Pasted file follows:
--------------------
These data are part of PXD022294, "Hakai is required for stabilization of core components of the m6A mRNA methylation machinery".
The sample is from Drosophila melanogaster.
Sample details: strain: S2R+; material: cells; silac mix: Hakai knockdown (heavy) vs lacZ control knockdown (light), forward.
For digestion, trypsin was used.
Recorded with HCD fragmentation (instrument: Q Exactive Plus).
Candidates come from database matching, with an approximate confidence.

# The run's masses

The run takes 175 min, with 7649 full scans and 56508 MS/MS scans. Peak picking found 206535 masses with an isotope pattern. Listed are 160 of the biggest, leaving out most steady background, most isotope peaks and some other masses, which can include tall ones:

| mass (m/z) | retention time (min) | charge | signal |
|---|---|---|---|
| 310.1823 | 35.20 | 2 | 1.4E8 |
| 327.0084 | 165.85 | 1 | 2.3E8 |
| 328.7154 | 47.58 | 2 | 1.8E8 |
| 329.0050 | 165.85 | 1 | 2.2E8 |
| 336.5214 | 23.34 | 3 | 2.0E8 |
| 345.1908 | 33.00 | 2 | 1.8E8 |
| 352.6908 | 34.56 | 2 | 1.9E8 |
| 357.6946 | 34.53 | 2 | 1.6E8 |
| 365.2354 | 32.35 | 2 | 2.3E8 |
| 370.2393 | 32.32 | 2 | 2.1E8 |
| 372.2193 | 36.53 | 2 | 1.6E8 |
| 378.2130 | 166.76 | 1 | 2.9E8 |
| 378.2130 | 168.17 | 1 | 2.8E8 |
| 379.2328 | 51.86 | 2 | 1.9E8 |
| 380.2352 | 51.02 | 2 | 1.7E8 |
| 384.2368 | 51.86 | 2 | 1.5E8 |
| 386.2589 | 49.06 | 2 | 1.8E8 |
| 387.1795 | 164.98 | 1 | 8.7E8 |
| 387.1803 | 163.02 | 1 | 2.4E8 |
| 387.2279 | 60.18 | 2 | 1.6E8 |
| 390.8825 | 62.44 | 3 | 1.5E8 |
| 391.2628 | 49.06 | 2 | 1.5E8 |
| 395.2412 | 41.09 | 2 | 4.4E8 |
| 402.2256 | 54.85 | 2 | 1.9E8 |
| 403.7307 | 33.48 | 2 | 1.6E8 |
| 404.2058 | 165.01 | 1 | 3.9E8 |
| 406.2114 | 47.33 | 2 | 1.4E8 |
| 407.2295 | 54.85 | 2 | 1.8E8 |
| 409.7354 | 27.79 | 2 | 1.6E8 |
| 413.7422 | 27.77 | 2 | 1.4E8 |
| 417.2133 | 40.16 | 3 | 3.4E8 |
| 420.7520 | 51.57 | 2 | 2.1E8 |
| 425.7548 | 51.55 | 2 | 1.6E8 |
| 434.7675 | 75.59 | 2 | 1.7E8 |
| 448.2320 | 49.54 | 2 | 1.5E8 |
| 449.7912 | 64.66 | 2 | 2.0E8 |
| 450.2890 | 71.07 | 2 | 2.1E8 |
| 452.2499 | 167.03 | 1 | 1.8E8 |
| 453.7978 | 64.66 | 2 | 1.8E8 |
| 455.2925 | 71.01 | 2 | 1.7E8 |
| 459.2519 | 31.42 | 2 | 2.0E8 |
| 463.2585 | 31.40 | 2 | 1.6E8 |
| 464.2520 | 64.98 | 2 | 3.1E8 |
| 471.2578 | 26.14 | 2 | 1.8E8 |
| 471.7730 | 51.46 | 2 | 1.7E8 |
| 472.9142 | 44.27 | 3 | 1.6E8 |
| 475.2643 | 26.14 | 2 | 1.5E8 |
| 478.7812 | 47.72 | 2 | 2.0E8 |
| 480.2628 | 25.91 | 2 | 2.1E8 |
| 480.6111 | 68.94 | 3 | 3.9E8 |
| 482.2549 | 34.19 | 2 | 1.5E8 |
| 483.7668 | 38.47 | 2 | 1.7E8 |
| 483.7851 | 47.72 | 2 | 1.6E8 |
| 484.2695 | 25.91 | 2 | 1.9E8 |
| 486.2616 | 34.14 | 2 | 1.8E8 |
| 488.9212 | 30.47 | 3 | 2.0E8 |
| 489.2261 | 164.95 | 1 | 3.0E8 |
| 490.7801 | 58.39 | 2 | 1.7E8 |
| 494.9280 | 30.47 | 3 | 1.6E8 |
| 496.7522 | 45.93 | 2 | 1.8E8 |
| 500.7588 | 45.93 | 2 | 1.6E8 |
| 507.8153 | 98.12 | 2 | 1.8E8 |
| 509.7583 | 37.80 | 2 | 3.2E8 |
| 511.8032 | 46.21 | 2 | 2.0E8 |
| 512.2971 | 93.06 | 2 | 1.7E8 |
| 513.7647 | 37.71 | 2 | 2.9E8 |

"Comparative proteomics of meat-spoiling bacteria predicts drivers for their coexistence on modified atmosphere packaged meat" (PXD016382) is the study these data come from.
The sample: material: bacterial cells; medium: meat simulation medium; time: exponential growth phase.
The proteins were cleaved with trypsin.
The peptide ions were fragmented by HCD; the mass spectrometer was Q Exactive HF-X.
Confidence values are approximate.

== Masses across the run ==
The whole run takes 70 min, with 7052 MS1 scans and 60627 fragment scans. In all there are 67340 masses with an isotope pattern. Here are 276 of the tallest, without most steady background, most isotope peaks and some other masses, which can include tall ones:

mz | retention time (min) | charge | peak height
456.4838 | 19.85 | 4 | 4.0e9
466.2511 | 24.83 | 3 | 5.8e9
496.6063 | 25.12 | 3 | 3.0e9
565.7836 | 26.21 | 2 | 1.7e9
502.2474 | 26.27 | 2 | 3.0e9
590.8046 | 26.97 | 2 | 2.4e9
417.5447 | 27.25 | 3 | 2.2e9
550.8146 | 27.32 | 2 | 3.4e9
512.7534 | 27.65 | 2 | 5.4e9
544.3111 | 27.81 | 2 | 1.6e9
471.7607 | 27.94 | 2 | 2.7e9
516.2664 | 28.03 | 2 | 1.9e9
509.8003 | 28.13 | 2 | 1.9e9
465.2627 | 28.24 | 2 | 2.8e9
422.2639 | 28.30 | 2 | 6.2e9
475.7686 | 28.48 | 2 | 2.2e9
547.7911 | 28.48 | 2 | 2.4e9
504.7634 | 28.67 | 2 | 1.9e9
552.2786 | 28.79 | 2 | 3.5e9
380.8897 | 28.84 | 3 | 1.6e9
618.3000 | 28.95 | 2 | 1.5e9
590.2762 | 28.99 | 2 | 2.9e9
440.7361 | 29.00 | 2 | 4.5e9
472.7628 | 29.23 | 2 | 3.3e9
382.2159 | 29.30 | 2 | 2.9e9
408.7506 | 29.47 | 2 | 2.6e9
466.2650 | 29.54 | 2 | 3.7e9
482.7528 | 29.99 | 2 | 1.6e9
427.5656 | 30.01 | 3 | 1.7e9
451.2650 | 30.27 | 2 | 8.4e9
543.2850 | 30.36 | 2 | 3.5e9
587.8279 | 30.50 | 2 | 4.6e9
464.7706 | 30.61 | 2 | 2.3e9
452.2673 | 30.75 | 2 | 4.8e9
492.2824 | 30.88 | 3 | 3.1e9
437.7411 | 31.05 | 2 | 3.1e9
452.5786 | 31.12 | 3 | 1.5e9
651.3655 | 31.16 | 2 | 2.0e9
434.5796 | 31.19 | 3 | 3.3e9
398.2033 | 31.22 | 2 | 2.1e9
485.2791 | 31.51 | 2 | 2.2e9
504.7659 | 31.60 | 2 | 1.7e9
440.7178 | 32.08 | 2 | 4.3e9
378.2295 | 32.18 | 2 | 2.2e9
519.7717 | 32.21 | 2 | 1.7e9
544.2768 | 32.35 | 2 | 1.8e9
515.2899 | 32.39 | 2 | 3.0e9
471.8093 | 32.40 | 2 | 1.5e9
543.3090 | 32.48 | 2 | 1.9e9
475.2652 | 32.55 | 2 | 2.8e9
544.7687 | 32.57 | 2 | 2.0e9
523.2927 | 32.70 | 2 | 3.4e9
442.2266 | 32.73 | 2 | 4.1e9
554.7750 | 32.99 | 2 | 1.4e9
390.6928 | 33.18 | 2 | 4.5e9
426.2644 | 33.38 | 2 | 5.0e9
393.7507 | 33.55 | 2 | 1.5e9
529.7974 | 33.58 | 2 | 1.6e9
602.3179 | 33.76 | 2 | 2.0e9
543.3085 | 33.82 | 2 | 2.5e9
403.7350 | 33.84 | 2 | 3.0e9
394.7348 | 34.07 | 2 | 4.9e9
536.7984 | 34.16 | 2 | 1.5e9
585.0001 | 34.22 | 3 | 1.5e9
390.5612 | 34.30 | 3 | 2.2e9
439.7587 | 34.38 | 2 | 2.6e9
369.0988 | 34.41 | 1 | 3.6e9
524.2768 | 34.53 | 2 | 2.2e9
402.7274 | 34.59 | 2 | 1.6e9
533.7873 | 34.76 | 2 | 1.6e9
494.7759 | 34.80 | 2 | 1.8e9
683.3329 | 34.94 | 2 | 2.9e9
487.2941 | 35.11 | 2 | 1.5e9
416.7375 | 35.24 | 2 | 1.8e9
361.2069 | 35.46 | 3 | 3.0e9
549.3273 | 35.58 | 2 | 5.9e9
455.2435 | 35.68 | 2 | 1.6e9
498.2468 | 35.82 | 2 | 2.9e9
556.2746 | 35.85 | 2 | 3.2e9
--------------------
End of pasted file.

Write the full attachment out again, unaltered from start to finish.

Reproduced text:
These data are part of PXD022294, "Hakai is required for stabilization of core components of the m6A mRNA methylation machinery".
The sample is from Drosophila melanogaster.
Sample details: strain: S2R+; material: cells; silac mix: Hakai knockdown (heavy) vs lacZ control knockdown (light), forward.
For digestion, trypsin was used.
Recorded with HCD fragmentation (instrument: Q Exactive Plus).
Candidates come from database matching, with an approximate confidence.

# The run's masses

The run takes 175 min, with 7649 full scans and 56508 MS/MS scans. Peak picking found 206535 masses with an isotope pattern. Listed are 160 of the biggest, leaving out most steady background, most isotope peaks and some other masses, which can include tall ones:

| mass (m/z) | retention time (min) | charge | signal |
|---|---|---|---|
| 310.1823 | 35.20 | 2 | 1.4E8 |
| 327.0084 | 165.85 | 1 | 2.3E8 |
| 328.7154 | 47.58 | 2 | 1.8E8 |
| 329.0050 | 165.85 | 1 | 2.2E8 |
| 336.5214 | 23.34 | 3 | 2.0E8 |
| 345.1908 | 33.00 | 2 | 1.8E8 |
| 352.6908 | 34.56 | 2 | 1.9E8 |
| 357.6946 | 34.53 | 2 | 1.6E8 |
| 365.2354 | 32.35 | 2 | 2.3E8 |
| 370.2393 | 32.32 | 2 | 2.1E8 |
| 372.2193 | 36.53 | 2 | 1.6E8 |
| 378.2130 | 166.76 | 1 | 2.9E8 |
| 378.2130 | 168.17 | 1 | 2.8E8 |
| 379.2328 | 51.86 | 2 | 1.9E8 |
| 380.2352 | 51.02 | 2 | 1.7E8 |
| 384.2368 | 51.86 | 2 | 1.5E8 |
| 386.2589 | 49.06 | 2 | 1.8E8 |
| 387.1795 | 164.98 | 1 | 8.7E8 |
| 387.1803 | 163.02 | 1 | 2.4E8 |
| 387.2279 | 60.18 | 2 | 1.6E8 |
| 390.8825 | 62.44 | 3 | 1.5E8 |
| 391.2628 | 49.06 | 2 | 1.5E8 |
| 395.2412 | 41.09 | 2 | 4.4E8 |
| 402.2256 | 54.85 | 2 | 1.9E8 |
| 403.7307 | 33.48 | 2 | 1.6E8 |
| 404.2058 | 165.01 | 1 | 3.9E8 |
| 406.2114 | 47.33 | 2 | 1.4E8 |
| 407.2295 | 54.85 | 2 | 1.8E8 |
| 409.7354 | 27.79 | 2 | 1.6E8 |
| 413.7422 | 27.77 | 2 | 1.4E8 |
| 417.2133 | 40.16 | 3 | 3.4E8 |
| 420.7520 | 51.57 | 2 | 2.1E8 |
| 425.7548 | 51.55 | 2 | 1.6E8 |
| 434.7675 | 75.59 | 2 | 1.7E8 |
| 448.2320 | 49.54 | 2 | 1.5E8 |
| 449.7912 | 64.66 | 2 | 2.0E8 |
| 450.2890 | 71.07 | 2 | 2.1E8 |
| 452.2499 | 167.03 | 1 | 1.8E8 |
| 453.7978 | 64.66 | 2 | 1.8E8 |
| 455.2925 | 71.01 | 2 | 1.7E8 |
| 459.2519 | 31.42 | 2 | 2.0E8 |
| 463.2585 | 31.40 | 2 | 1.6E8 |
| 464.2520 | 64.98 | 2 | 3.1E8 |
| 471.2578 | 26.14 | 2 | 1.8E8 |
| 471.7730 | 51.46 | 2 | 1.7E8 |
| 472.9142 | 44.27 | 3 | 1.6E8 |
| 475.2643 | 26.14 | 2 | 1.5E8 |
| 478.7812 | 47.72 | 2 | 2.0E8 |
| 480.2628 | 25.91 | 2 | 2.1E8 |
| 480.6111 | 68.94 | 3 | 3.9E8 |
| 482.2549 | 34.19 | 2 | 1.5E8 |
| 483.7668 | 38.47 | 2 | 1.7E8 |
| 483.7851 | 47.72 | 2 | 1.6E8 |
| 484.2695 | 25.91 | 2 | 1.9E8 |
| 486.2616 | 34.14 | 2 | 1.8E8 |
| 488.9212 | 30.47 | 3 | 2.0E8 |
| 489.2261 | 164.95 | 1 | 3.0E8 |
| 490.7801 | 58.39 | 2 | 1.7E8 |
| 494.9280 | 30.47 | 3 | 1.6E8 |
| 496.7522 | 45.93 | 2 | 1.8E8 |
| 500.7588 | 45.93 | 2 | 1.6E8 |
| 507.8153 | 98.12 | 2 | 1.8E8 |
| 509.7583 | 37.80 | 2 | 3.2E8 |
| 511.8032 | 46.21 | 2 | 2.0E8 |
| 512.2971 | 93.06 | 2 | 1.7E8 |
| 513.7647 | 37.71 | 2 | 2.9E8 |

"Comparative proteomics of meat-spoiling bacteria predicts drivers for their coexistence on modified atmosphere packaged meat" (PXD016382) is the study these data come from.
The sample: material: bacterial cells; medium: meat simulation medium; time: exponential growth phase.
The proteins were cleaved with trypsin.
The peptide ions were fragmented by HCD; the mass spectrometer was Q Exactive HF-X.
Confidence values are approximate.

== Masses across the run ==
The whole run takes 70 min, with 7052 MS1 scans and 60627 fragment scans. In all there are 67340 masses with an isotope pattern. Here are 276 of the tallest, without most steady background, most isotope peaks and some other masses, which can include tall ones:

mz | retention time (min) | charge | peak height
456.4838 | 19.85 | 4 | 4.0e9
466.2511 | 24.83 | 3 | 5.8e9
496.6063 | 25.12 | 3 | 3.0e9
565.7836 | 26.21 | 2 | 1.7e9
502.2474 | 26.27 | 2 | 3.0e9
590.8046 | 26.97 | 2 | 2.4e9
417.5447 | 27.25 | 3 | 2.2e9
550.8146 | 27.32 | 2 | 3.4e9
512.7534 | 27.65 | 2 | 5.4e9
544.3111 | 27.81 | 2 | 1.6e9
471.7607 | 27.94 | 2 | 2.7e9
516.2664 | 28.03 | 2 | 1.9e9
509.8003 | 28.13 | 2 | 1.9e9
465.2627 | 28.24 | 2 | 2.8e9
422.2639 | 28.30 | 2 | 6.2e9
475.7686 | 28.48 | 2 | 2.2e9
547.7911 | 28.48 | 2 | 2.4e9
504.7634 | 28.67 | 2 | 1.9e9
552.2786 | 28.79 | 2 | 3.5e9
380.8897 | 28.84 | 3 | 1.6e9
618.3000 | 28.95 | 2 | 1.5e9
590.2762 | 28.99 | 2 | 2.9e9
440.7361 | 29.00 | 2 | 4.5e9
472.7628 | 29.23 | 2 | 3.3e9
382.2159 | 29.30 | 2 | 2.9e9
408.7506 | 29.47 | 2 | 2.6e9
466.2650 | 29.54 | 2 | 3.7e9
482.7528 | 29.99 | 2 | 1.6e9
427.5656 | 30.01 | 3 | 1.7e9
451.2650 | 30.27 | 2 | 8.4e9
543.2850 | 30.36 | 2 | 3.5e9
587.8279 | 30.50 | 2 | 4.6e9
464.7706 | 30.61 | 2 | 2.3e9
452.2673 | 30.75 | 2 | 4.8e9
492.2824 | 30.88 | 3 | 3.1e9
437.7411 | 31.05 | 2 | 3.1e9
452.5786 | 31.12 | 3 | 1.5e9
651.3655 | 31.16 | 2 | 2.0e9
434.5796 | 31.19 | 3 | 3.3e9
398.2033 | 31.22 | 2 | 2.1e9
485.2791 | 31.51 | 2 | 2.2e9
504.7659 | 31.60 | 2 | 1.7e9
440.7178 | 32.08 | 2 | 4.3e9
378.2295 | 32.18 | 2 | 2.2e9
519.7717 | 32.21 | 2 | 1.7e9
544.2768 | 32.35 | 2 | 1.8e9
515.2899 | 32.39 | 2 | 3.0e9
471.8093 | 32.40 | 2 | 1.5e9
543.3090 | 32.48 | 2 | 1.9e9
475.2652 | 32.55 | 2 | 2.8e9
544.7687 | 32.57 | 2 | 2.0e9
523.2927 | 32.70 | 2 | 3.4e9
442.2266 | 32.73 | 2 | 4.1e9
554.7750 | 32.99 | 2 | 1.4e9
390.6928 | 33.18 | 2 | 4.5e9
426.2644 | 33.38 | 2 | 5.0e9
393.7507 | 33.55 | 2 | 1.5e9
529.7974 | 33.58 | 2 | 1.6e9
602.3179 | 33.76 | 2 | 2.0e9
543.3085 | 33.82 | 2 | 2.5e9
403.7350 | 33.84 | 2 | 3.0e9
394.7348 | 34.07 | 2 | 4.9e9
536.7984 | 34.16 | 2 | 1.5e9
585.0001 | 34.22 | 3 | 1.5e9
390.5612 | 34.30 | 3 | 2.2e9
439.7587 | 34.38 | 2 | 2.6e9
369.0988 | 34.41 | 1 | 3.6e9
524.2768 | 34.53 | 2 | 2.2e9
402.7274 | 34.59 | 2 | 1.6e9
533.7873 | 34.76 | 2 | 1.6e9
494.7759 | 34.80 | 2 | 1.8e9
683.3329 | 34.94 | 2 | 2.9e9
487.2941 | 35.11 | 2 | 1.5e9
416.7375 | 35.24 | 2 | 1.8e9
361.2069 | 35.46 | 3 | 3.0e9
549.3273 | 35.58 | 2 | 5.9e9
455.2435 | 35.68 | 2 | 1.6e9
498.2468 | 35.82 | 2 | 2.9e9
556.2746 | 35.85 | 2 | 3.2e9